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Tough guy, soft boiled

The One From the Other A Bernie Gunther Novel Philip Kerr Marion Wood/Putnam: 372 pp., $26.95

September 10, 2006|Kenneth Turan | Kenneth Turan is a Times film critic.

I read a lot of detective novels, but that doesn't mean I'm in the habit of acting like the characters they portray. Yet there I was a dozen years ago, dialing number after number and whispering furtively into the phone, "I have something for you. Something I know you're going to like."

OK, maybe I'm over-dramatizing (blame it on all those books), but the story is true. After I'd read "Berlin Noir," a paperback anthology of Philip Kerr's trilogy of hard-boiled novels featuring Bernie Gunther, I reached out to my fellow zealots, people eternally on the lookout for the next great tough-talking PI, and told them that this was the real deal. They all agreed.

With "March Violets" in 1989, "The Pale Criminal" in 1990 and "A German Requiem" in 1991, British novelist Kerr had done something special. He had not only created a detective whose dialogue crackled in the best Raymond Chandler tradition, he had also set him in a milieu that was as unusual as it was convincingly re-created.

For Bernhard "Bernie" Gunther did not prowl the lonely streets of New York or Los Angeles. He set up shop, as the title of the 1994 omnibus collection indicates, in Germany, in the time period before and after World War II, a setting tailor-made for the ethical ambiguity and moral quandaries he would face.

It's taken 15 years for Kerr (who's written nine other novels in different styles in the interim) to return to the scene of those particular crimes in "The One From the Other." Meeting up with Gunther again after all these years turns out to be like meeting an old friend you haven't seen in quite some time: He's changed and not necessarily for the better.

Although the first two Gunther novels were set before the war, "The One From the Other" takes place largely in 1949, two years after "A German Requiem." Gunther and his recently hospitalized wife are operating a hotel in Dachau, of all places, an establishment so moribund someone tells him, "I've seen body bags that were more welcoming than this place."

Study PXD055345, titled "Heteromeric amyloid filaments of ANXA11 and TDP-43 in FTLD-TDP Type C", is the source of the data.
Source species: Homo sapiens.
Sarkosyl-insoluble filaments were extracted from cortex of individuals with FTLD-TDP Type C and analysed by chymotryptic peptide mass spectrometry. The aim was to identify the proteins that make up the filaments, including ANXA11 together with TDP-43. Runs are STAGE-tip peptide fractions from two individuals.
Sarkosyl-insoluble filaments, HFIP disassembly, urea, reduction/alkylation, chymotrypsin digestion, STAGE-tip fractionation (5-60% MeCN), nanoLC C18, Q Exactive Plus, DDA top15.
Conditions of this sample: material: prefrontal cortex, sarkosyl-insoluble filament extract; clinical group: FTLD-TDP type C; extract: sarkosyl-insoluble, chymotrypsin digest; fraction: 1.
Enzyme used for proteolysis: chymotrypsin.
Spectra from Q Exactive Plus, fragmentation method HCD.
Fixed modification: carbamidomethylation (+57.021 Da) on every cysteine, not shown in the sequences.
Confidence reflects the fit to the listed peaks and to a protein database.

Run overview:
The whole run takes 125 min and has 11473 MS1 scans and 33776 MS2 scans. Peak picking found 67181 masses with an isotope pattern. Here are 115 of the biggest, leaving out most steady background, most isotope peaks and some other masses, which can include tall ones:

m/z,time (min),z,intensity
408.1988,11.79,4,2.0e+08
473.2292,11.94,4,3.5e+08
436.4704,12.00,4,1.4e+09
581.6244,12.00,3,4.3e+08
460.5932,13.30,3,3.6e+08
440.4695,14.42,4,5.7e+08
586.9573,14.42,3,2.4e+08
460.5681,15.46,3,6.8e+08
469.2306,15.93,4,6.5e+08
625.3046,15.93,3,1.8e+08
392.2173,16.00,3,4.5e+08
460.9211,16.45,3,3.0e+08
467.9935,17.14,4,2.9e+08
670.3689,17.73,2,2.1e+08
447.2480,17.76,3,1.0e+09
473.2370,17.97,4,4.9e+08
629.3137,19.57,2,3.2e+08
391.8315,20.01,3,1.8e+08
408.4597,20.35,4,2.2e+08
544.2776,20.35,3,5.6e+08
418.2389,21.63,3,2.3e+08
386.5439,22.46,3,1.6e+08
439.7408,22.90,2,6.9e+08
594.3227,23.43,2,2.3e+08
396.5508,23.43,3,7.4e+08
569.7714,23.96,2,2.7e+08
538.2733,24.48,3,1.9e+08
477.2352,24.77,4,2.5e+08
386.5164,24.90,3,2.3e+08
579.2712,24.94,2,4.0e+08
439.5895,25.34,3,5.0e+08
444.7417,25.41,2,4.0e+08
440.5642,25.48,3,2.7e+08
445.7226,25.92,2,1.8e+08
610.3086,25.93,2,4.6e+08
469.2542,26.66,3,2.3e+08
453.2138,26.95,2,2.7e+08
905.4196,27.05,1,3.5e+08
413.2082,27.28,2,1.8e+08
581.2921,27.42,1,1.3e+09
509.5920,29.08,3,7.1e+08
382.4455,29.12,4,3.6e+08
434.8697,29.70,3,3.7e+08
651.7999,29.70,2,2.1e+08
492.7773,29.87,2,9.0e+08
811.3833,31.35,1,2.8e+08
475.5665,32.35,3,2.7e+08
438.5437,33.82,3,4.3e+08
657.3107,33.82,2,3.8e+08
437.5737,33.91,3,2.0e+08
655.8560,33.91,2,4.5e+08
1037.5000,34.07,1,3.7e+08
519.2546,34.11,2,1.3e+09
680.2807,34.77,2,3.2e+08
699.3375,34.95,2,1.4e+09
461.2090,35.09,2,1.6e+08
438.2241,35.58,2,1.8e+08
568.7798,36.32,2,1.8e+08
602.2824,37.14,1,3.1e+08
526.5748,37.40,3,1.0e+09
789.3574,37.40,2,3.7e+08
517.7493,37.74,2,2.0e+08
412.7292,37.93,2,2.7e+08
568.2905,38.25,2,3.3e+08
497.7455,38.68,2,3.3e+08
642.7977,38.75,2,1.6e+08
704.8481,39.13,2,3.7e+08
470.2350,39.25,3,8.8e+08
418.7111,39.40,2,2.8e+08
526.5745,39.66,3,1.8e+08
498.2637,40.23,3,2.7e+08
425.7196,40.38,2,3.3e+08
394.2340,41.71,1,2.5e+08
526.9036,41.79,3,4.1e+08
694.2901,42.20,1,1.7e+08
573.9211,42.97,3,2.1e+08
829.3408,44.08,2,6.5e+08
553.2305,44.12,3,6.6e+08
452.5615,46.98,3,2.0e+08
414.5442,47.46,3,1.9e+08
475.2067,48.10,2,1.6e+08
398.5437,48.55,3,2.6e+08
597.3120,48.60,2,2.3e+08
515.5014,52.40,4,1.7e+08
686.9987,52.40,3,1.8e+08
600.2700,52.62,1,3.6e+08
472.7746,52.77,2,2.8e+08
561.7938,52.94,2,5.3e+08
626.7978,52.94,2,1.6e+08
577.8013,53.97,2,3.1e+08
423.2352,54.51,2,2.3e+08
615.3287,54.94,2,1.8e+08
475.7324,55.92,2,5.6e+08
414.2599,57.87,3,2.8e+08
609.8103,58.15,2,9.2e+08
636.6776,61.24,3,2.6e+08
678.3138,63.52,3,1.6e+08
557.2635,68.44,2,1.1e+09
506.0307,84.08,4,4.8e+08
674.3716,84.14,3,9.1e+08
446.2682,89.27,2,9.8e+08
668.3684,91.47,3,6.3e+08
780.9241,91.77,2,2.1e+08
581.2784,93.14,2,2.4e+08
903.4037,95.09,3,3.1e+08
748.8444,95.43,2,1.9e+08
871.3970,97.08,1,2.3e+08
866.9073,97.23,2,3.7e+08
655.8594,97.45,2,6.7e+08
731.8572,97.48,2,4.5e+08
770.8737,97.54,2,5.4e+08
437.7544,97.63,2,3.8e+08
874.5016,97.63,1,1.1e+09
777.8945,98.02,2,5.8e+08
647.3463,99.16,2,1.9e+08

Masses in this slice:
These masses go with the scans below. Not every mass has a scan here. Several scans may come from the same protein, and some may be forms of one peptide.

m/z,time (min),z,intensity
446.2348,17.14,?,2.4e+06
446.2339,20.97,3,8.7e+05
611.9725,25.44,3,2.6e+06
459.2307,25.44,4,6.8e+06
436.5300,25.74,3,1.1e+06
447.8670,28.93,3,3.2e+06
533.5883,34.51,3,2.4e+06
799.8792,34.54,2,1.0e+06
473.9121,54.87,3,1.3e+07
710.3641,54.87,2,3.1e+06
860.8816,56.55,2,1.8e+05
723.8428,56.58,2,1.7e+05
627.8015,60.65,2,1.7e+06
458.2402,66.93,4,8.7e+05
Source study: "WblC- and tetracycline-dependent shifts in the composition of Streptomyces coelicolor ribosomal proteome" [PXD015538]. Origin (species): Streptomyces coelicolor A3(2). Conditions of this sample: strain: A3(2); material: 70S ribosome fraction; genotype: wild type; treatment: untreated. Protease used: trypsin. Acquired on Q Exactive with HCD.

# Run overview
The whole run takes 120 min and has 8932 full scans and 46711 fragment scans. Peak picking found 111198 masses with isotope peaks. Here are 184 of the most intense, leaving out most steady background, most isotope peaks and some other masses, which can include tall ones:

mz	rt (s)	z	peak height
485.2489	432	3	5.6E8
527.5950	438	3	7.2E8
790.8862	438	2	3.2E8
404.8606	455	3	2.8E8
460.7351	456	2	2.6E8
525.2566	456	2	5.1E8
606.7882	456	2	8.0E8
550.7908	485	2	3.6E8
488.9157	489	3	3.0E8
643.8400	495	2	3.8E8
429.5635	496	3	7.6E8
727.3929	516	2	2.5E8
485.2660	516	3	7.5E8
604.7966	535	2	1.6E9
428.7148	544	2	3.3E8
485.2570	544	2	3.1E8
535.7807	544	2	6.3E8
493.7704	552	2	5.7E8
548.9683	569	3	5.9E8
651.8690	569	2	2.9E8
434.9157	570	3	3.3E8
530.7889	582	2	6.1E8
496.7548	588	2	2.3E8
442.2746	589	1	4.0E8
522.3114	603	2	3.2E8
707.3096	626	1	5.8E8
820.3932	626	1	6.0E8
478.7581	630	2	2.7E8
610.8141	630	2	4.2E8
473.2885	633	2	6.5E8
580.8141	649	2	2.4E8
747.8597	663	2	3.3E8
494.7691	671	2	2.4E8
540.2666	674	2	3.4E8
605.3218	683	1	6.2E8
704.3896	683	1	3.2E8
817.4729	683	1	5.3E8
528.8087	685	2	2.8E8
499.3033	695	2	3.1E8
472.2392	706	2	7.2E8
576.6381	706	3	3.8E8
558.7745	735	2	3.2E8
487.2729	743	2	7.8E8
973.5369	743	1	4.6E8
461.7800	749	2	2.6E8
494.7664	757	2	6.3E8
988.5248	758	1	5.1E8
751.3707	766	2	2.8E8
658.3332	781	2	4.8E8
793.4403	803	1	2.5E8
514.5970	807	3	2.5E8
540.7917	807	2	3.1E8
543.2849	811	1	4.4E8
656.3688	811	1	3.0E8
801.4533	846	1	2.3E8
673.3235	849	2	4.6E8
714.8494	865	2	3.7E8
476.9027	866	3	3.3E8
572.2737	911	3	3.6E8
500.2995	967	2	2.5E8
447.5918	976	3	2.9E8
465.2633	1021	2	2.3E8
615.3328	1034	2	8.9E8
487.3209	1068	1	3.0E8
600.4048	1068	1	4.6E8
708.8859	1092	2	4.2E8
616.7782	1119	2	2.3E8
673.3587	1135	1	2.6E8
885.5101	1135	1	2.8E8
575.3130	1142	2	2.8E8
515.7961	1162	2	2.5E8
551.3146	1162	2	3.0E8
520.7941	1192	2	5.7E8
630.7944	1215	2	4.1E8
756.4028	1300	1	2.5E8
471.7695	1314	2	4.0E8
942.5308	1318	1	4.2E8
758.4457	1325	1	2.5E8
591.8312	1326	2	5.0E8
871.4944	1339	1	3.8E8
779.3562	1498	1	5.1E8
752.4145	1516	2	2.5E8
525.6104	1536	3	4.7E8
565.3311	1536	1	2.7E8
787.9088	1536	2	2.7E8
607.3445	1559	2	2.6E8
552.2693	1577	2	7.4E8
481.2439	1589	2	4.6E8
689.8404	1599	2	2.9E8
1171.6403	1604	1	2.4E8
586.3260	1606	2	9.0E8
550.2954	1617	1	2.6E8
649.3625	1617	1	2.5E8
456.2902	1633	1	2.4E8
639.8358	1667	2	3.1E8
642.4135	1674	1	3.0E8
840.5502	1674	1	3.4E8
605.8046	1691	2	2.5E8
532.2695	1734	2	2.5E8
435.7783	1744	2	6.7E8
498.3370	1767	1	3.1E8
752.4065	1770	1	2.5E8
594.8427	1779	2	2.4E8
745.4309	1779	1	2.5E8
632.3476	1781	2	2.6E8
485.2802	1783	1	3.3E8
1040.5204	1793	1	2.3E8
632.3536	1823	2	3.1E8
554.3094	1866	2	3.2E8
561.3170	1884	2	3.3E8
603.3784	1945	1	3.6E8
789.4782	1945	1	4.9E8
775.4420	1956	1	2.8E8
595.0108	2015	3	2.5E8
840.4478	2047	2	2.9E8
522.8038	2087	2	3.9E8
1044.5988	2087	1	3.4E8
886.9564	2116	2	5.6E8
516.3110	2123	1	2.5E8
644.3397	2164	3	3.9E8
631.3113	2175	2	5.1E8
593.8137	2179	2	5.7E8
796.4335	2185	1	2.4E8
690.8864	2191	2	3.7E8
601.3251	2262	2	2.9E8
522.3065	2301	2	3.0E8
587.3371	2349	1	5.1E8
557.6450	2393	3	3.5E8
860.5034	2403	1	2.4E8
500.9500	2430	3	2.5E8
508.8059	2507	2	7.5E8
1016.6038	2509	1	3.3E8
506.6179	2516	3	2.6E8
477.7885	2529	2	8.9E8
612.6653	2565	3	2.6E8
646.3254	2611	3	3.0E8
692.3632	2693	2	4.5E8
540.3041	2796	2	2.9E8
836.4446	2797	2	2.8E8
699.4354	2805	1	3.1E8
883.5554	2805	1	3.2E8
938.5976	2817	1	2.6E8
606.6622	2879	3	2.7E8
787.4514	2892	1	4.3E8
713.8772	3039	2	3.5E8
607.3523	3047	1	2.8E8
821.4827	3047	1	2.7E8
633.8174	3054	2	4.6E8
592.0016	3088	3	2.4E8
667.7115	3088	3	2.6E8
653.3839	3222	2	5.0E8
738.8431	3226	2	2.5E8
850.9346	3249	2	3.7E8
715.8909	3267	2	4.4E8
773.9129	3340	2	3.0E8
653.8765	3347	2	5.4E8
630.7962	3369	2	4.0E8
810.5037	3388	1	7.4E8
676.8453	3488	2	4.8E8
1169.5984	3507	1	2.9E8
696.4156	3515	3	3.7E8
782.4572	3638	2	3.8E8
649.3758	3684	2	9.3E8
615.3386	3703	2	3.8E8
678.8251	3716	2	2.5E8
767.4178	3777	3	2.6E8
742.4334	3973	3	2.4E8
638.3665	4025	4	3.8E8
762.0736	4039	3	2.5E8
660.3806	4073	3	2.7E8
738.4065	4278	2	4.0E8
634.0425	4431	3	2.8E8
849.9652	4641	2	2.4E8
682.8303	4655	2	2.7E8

Soon the wife and the hotel meet unfortunate ends, and our tarnished hero is back in the detective business. Though hostile to the Nazis and never a party member, Gunther, like many prewar employees of Kripo, the Berlin criminal police, did military service in the SS, where he did some things that continue to haunt him.

Not surprisingly, Gunther's first cases involve working for the families of people accused of war crimes, assignments that are as tedious for the reader as they are for him. Also not galvanizing is the nearly 40-page prologue set in Palestine in 1937 that opens the book. It's almost as though those 15 years away from Gunther made Kerr rusty and he wanted some space to work his way back into shape.

Then Britta Warzok, the knockout no hard-boiled tale can do without, arrives on the scene. She wants Gunther to determine whether her husband, a wanted war criminal who helped run a particularly evil concentration camp, is alive or dead. She hopes it's the latter, because she wants to marry again.

Gunther takes the case and it leads him deeper into the darkest corners of the postwar world, to underground railroads that spirit war criminals out of Europe. Soon "The One From the Other's" involving plot has him hip-deep in complexities. No wonder he believes that "[d]etective work is a little like walking into a movie that's already started.... You pay your money and you take your chances."

The Gunther of this book turns out to be more of a blunt instrument than the investigator of the previous ones. He's brutally cynical about human nature and the state of Germany, and he pushes the tough-guy stuff too hard for both his own good and the book's.

This comes out in the writing, in Gunther's language in particular. Some of his one-liners still have the old zing -- a noisy hospital is compared to "hell with all the windows open" -- but too many others are standard-issue gibes like "she'll play you like a Steinway."

Also, the slang Gunther uses here is wearily pedestrian: calling someone's mouth a "strudel hole" and using words such as "mitts," "paws," "pill-pushers" and "whiz juice" that are more likely to make you wince than glow with admiration.

Equally unconvincing this time around is the re-creation of postwar Germany. Although some of the details are excellent, like the notion that good weather was called "Hitler weather" during the Reich, many of the others are too calculated, added in what comes off as a self-conscious attempt to give the narrative the sense of authenticity it doesn't otherwise manage.

On the plus side, starting the book in Palestine, combined with its taunts about American moral hypocrisy, hints at a few interesting parallels between the Americans as an occupying force in 1949 Germany and their role in today's Iraq. It's all so subtle that it might be unintentional, but in the current climate it's easy to think otherwise.

Ultimately, however, the writing in "The One From the Other" simply isn't as taut as it is in the earlier Gunther adventures, robbing this book of the must-read urgency its predecessors had. Writing this kind of fiction is very much a high-wire performance act, and being out of practice can be fatal. *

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